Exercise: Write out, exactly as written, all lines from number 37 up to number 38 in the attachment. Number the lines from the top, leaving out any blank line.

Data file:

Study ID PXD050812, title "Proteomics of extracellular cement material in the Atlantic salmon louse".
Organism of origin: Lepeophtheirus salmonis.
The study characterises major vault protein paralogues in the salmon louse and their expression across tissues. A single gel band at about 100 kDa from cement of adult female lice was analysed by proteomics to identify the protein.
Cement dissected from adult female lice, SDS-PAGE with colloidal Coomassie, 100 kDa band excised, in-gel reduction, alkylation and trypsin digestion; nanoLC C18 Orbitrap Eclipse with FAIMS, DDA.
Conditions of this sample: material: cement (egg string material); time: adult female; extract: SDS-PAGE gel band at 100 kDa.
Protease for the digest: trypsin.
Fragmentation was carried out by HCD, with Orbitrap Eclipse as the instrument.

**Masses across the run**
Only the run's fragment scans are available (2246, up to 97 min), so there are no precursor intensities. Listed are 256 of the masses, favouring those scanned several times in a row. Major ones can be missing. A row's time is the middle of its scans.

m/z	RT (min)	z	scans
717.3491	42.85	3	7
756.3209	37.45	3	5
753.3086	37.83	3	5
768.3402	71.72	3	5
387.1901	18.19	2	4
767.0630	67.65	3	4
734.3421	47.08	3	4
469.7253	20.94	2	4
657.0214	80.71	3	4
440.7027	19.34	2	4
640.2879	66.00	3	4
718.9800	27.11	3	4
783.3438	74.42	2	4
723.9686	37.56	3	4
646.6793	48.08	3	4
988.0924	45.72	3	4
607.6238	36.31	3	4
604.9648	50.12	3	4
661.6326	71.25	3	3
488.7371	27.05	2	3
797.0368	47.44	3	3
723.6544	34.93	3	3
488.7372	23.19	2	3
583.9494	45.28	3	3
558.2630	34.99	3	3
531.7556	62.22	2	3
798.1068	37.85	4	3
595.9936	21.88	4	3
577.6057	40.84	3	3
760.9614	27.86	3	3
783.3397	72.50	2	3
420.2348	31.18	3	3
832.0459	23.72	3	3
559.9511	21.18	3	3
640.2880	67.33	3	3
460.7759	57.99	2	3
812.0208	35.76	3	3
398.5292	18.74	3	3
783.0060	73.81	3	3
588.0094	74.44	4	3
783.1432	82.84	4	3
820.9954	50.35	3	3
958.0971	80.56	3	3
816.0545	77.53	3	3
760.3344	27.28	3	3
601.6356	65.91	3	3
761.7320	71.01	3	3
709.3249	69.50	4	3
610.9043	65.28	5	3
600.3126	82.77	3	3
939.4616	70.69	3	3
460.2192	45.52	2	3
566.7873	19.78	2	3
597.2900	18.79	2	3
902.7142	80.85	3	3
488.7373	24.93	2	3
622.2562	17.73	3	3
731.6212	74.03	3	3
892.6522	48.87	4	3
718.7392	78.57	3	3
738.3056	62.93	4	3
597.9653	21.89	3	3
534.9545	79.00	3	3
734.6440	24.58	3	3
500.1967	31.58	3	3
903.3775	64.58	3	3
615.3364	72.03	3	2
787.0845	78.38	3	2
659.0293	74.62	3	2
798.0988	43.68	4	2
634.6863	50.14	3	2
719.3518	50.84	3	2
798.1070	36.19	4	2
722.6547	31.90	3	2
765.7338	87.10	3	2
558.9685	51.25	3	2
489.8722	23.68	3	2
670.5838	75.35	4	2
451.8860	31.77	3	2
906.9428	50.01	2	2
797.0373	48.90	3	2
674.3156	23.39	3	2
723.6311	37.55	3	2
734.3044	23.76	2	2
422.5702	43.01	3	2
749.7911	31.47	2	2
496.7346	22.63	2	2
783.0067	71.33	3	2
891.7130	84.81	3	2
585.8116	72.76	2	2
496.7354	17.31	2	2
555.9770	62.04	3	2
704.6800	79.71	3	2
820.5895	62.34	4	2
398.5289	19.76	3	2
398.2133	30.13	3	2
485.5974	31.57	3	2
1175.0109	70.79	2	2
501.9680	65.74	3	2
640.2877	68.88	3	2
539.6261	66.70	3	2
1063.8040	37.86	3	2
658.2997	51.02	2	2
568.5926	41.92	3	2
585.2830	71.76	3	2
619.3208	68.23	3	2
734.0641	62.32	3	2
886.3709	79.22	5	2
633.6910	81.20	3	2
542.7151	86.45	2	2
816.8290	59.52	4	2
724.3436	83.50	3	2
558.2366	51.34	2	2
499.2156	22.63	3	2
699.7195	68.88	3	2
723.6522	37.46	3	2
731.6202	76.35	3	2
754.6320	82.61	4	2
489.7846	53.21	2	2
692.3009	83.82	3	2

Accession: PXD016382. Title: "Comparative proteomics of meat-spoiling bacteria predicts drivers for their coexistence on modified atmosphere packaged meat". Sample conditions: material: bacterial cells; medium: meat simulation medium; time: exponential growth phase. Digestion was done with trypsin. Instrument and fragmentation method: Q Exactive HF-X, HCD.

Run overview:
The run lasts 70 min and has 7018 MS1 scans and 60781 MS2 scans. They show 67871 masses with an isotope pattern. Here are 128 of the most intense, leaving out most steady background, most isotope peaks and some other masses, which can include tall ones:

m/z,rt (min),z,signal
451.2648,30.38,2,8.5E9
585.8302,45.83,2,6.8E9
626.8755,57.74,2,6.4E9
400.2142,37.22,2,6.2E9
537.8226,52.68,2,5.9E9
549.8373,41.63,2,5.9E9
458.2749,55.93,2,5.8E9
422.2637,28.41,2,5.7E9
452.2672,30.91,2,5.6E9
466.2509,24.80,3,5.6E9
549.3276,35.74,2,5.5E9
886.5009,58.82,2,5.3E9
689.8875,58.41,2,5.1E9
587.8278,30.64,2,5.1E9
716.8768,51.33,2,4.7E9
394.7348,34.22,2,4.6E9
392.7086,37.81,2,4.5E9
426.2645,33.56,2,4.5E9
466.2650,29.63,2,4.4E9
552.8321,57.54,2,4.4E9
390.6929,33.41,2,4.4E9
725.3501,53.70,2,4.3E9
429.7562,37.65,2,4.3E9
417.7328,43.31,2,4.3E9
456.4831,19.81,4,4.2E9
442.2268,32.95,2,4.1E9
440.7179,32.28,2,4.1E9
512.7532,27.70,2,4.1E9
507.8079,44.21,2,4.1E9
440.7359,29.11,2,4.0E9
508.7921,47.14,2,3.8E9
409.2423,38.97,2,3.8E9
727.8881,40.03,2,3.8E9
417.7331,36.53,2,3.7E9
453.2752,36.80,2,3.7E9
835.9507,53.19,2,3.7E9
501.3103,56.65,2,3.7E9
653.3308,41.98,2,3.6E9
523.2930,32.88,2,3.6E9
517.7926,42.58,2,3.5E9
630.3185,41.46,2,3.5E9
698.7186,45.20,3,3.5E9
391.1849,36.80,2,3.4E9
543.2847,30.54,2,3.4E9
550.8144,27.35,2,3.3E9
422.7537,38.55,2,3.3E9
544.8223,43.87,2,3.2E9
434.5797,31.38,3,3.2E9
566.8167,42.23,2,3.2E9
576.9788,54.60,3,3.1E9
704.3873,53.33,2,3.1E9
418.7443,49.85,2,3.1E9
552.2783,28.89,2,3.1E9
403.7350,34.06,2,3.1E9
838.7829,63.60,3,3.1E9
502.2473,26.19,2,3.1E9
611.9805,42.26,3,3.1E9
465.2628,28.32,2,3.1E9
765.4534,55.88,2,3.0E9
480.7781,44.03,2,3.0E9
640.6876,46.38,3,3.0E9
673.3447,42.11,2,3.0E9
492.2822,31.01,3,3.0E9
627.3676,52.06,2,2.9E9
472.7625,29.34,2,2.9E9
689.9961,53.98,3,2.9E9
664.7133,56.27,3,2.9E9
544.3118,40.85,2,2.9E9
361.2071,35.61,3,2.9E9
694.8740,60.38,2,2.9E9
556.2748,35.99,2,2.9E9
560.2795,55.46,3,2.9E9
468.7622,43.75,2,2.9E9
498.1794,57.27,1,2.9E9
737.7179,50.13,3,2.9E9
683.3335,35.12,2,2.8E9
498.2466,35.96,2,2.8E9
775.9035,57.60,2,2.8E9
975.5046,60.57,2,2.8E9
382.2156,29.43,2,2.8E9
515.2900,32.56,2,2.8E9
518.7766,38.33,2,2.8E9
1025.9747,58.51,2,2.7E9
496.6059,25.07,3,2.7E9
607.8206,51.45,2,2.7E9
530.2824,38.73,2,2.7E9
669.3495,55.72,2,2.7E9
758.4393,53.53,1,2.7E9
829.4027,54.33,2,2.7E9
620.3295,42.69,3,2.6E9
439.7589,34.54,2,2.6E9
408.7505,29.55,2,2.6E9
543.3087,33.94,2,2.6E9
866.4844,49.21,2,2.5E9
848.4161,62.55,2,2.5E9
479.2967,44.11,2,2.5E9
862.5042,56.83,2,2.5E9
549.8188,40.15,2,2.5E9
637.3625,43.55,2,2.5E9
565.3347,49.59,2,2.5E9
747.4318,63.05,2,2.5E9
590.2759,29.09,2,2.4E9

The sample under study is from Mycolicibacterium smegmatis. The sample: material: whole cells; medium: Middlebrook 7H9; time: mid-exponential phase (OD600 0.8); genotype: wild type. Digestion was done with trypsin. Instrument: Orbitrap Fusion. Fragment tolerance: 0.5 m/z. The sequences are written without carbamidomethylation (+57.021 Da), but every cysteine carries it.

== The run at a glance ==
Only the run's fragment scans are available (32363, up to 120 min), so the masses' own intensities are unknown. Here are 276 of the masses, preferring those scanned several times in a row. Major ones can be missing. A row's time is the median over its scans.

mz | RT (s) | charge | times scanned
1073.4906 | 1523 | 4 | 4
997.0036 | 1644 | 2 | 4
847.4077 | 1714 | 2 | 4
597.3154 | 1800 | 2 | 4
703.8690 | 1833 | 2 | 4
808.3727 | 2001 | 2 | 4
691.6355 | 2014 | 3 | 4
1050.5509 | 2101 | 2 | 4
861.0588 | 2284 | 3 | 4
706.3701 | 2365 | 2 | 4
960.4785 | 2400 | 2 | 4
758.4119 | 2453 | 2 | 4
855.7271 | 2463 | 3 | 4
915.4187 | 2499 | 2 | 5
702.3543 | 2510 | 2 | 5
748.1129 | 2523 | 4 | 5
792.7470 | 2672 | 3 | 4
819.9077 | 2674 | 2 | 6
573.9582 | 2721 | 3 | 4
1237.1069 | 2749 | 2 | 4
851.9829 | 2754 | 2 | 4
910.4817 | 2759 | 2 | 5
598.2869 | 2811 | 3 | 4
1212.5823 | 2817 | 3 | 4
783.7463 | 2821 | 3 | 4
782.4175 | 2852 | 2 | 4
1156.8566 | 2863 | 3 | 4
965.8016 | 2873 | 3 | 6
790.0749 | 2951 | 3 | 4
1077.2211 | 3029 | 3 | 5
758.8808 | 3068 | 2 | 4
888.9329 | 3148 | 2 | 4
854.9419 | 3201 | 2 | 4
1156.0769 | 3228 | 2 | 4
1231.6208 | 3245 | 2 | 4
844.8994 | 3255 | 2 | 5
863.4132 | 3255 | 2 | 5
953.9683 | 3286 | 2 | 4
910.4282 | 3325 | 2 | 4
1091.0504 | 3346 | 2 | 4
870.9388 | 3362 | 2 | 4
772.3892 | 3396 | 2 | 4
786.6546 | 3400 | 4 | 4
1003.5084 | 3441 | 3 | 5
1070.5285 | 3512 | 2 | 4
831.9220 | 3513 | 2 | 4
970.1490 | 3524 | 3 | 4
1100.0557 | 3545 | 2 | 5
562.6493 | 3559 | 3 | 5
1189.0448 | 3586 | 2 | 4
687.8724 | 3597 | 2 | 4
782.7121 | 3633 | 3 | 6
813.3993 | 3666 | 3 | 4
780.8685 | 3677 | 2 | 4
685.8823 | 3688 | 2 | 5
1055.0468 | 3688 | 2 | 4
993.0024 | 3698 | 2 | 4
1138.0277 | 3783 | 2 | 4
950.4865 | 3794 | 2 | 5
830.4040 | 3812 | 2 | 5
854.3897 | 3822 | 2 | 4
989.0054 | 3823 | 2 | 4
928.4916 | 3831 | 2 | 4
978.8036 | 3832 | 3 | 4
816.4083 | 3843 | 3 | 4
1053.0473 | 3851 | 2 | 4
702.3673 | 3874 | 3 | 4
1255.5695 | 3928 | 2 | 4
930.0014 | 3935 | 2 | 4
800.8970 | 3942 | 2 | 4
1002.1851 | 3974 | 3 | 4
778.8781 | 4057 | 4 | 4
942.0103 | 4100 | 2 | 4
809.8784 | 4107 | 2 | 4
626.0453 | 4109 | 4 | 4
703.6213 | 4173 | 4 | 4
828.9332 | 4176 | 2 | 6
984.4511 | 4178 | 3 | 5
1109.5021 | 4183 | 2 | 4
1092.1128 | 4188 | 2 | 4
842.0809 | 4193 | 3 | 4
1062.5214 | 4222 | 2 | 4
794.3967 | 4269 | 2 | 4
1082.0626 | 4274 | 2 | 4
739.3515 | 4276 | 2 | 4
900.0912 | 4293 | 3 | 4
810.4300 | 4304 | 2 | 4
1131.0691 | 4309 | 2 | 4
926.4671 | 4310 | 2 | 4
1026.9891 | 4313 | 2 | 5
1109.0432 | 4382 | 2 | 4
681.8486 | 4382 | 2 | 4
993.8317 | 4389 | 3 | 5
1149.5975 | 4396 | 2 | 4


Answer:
798.1068	37.85	4	3
595.9936	21.88	4	3